The Warp Pipe team spent part of the day yesterday trying to figure out which Wi-Fi networks the Firesheep Firefox extension works. Firesheep gives users full - but illegal - access to the accounts of other Internet surfers on many open Wi-Fi networks, including Facebook, Twitter, flickr and e-mail.
We launched the extension at various locations throughout Long Island in the hopes that some of open Wi-Fi hotspots had encryption protection that would block the use of Firesheep. The results weren't good.
Barnes & Noble, Panera Bread, Starbucks, Borders, and the the LIRR Wi-Fi waiting room in Penn Station were all open to Firesheep. In each of these locations, the extension was able to pick up access to other users' online accounts, such as Facebook, Twitter, and Yahoo mail.
Firefox director Mike Beltzner said the company is not responsible for security flaws in other websites.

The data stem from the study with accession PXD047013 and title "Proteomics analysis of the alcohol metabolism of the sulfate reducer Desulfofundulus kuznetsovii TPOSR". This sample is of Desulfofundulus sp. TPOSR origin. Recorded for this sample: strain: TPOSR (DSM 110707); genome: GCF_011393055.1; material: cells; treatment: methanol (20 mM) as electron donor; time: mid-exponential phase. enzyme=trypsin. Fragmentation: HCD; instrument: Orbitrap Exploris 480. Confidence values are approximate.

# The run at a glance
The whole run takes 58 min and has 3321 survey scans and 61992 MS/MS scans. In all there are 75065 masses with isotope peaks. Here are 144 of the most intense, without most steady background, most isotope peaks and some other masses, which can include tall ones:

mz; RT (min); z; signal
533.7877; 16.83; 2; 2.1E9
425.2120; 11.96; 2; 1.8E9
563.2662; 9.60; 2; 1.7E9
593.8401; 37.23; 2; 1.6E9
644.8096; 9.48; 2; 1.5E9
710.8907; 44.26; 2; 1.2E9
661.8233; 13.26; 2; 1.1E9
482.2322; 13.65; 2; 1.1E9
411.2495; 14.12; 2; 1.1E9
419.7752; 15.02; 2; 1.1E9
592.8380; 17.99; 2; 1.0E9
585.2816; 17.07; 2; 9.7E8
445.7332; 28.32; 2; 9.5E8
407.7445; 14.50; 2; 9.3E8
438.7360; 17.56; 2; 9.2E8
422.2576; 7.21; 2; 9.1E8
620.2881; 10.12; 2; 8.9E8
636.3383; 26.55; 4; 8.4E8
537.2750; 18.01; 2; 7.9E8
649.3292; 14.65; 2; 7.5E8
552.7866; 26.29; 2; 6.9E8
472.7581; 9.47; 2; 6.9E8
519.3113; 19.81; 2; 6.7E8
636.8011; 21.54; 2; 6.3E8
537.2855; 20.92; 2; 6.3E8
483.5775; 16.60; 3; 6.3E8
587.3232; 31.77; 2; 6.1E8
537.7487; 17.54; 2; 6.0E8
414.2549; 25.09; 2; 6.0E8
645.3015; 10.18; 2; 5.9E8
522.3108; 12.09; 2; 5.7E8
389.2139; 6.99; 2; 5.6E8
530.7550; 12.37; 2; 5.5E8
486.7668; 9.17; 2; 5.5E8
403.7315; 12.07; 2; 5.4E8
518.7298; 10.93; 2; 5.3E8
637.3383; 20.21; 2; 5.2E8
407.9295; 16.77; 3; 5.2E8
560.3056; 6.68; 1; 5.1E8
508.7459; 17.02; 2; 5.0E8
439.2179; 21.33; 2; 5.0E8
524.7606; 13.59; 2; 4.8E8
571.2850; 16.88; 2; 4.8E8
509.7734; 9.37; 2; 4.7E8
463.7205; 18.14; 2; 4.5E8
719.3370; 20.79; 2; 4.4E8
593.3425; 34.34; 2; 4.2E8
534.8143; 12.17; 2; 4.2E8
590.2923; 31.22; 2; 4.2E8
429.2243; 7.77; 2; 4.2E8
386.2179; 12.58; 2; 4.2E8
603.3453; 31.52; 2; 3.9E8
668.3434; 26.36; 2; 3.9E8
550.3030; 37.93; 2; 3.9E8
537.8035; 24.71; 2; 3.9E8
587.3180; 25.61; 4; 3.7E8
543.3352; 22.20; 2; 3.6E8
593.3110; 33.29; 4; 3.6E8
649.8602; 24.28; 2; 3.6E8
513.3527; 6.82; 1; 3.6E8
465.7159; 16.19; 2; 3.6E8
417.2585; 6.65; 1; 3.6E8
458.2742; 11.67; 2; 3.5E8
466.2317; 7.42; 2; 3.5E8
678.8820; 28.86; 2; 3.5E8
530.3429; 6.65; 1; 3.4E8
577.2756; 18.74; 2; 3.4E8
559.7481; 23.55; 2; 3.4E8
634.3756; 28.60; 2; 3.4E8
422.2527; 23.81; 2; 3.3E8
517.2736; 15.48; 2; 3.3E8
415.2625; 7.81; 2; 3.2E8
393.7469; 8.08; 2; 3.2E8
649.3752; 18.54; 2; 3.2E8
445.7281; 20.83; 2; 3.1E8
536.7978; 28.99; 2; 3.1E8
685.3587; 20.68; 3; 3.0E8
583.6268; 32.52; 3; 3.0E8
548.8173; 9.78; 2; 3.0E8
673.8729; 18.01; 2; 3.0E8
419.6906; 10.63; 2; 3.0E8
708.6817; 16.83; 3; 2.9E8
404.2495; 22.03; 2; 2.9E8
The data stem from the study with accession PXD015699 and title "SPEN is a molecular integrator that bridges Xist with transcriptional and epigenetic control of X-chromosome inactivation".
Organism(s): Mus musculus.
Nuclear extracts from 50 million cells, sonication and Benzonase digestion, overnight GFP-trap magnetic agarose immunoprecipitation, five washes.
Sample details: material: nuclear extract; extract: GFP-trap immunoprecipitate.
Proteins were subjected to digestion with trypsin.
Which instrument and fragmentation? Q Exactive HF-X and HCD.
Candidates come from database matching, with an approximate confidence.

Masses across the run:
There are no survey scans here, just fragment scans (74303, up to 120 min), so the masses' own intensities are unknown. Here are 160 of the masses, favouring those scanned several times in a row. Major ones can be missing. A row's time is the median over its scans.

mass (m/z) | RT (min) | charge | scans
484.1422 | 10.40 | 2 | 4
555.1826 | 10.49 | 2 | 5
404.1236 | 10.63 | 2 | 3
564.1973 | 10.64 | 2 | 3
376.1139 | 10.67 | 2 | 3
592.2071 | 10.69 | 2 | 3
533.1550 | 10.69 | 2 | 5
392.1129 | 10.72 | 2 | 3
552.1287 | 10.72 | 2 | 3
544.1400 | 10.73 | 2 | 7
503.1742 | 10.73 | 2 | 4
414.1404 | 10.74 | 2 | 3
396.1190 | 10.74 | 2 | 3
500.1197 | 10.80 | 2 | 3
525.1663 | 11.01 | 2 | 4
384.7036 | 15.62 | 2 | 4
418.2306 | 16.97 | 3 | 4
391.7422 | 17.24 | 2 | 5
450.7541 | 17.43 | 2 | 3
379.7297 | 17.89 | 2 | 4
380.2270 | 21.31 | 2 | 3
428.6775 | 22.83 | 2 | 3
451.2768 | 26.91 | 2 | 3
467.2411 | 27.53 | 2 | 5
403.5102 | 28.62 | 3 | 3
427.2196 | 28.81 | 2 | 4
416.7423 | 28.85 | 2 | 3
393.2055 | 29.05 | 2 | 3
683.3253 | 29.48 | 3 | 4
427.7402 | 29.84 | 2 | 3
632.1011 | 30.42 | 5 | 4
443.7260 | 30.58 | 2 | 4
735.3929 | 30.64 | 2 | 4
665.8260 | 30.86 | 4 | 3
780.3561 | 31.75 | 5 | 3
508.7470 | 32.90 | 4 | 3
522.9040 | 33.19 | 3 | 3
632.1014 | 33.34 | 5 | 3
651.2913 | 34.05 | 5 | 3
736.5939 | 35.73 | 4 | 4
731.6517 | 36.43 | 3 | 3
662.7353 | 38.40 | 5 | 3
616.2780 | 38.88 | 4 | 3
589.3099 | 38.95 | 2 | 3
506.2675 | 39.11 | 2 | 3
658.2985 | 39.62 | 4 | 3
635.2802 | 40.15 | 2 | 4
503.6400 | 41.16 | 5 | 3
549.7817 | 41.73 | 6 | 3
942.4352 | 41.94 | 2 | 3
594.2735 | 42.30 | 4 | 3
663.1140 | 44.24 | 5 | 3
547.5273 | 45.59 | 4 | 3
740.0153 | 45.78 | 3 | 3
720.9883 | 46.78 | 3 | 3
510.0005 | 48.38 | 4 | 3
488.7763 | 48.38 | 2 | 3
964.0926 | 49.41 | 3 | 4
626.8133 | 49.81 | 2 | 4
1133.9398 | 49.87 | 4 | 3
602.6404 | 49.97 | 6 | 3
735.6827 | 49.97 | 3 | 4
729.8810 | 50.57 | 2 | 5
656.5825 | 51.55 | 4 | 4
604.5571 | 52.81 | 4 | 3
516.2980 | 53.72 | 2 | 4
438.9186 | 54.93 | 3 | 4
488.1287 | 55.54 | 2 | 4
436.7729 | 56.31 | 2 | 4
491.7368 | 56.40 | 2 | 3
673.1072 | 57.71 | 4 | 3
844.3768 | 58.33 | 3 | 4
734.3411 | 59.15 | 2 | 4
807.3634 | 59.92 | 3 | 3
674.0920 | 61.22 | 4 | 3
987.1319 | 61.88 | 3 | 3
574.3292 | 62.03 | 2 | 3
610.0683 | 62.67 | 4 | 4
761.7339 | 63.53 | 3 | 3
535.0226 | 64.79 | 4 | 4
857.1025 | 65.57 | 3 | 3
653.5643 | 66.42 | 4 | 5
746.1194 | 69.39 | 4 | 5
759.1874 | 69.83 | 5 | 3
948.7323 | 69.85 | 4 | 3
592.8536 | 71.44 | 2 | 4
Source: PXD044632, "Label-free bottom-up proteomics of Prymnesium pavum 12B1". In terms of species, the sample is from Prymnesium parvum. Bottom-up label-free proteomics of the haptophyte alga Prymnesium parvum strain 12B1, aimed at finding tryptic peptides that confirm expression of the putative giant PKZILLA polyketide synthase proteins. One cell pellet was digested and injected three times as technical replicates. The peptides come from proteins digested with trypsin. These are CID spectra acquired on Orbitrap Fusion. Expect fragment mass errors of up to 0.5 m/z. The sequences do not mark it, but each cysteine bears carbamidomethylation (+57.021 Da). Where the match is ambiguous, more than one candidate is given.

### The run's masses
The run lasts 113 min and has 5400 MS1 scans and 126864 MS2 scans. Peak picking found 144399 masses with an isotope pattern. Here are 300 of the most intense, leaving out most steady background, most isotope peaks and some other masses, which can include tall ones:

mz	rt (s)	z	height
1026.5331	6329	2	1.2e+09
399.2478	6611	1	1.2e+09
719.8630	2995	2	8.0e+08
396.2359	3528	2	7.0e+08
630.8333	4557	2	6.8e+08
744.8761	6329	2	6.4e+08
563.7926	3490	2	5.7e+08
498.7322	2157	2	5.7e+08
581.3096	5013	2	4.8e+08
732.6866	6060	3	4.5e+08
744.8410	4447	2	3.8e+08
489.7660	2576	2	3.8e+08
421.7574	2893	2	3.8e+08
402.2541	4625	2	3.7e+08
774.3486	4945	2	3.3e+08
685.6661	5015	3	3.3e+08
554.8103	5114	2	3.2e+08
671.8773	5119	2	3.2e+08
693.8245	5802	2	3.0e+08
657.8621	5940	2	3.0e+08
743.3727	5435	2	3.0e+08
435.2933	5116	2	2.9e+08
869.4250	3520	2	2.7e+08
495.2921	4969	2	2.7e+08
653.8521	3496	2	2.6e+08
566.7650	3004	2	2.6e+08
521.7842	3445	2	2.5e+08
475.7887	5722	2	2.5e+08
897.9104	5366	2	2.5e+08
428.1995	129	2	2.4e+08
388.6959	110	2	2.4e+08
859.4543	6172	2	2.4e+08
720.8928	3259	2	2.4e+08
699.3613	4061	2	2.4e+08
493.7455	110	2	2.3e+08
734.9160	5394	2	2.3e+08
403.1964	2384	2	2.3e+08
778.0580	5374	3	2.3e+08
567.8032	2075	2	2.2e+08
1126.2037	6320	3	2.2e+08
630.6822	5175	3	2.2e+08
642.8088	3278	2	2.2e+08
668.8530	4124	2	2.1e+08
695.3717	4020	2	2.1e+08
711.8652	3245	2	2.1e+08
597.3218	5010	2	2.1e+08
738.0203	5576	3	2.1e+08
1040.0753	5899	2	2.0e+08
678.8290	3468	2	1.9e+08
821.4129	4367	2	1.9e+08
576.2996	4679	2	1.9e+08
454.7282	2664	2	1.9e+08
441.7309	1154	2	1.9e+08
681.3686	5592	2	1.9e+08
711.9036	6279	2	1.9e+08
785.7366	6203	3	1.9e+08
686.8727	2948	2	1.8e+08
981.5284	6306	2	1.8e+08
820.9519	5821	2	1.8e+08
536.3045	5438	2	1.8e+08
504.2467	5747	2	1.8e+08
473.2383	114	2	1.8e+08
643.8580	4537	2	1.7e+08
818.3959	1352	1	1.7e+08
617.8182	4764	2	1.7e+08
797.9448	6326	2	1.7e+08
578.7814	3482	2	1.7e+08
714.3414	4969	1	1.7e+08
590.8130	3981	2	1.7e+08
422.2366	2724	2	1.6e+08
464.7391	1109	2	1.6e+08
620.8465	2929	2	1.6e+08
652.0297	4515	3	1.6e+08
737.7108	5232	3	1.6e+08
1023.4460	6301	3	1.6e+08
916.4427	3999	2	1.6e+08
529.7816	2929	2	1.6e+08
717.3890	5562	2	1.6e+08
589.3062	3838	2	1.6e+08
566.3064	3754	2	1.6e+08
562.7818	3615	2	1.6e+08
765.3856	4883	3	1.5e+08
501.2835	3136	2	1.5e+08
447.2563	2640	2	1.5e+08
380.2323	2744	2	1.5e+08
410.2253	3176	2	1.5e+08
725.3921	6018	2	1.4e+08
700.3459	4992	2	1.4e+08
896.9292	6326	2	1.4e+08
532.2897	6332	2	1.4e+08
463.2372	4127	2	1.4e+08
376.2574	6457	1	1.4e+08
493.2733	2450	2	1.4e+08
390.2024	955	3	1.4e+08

"Firesheep is an add-on for Firefox created and distributed by a third-party developer. It demonstrates a security weakness in a number of popular websites, but does not exploit any vulnerability in Firefox or other Web browsers," Beltzner said.
Since it seems up to you to protect yourself, make sure to the Firefox browser when surfing on an open Wi-Fi spot. Download the Forces-TLS add on.
Home Wi-Fi networks are also vulnerable if not password protected. The Federal Trade Commision maintains OnGuard Online, a site that provides practical tips to help consumers be on guard from internet fraud, says there are also big differences in the type of encryption you use. The FTC recommends using WPA2 encryption rather than WEP encryption security on their own routers.
This tutorial from OnGuard Online, demonstrates how to secure different model routers.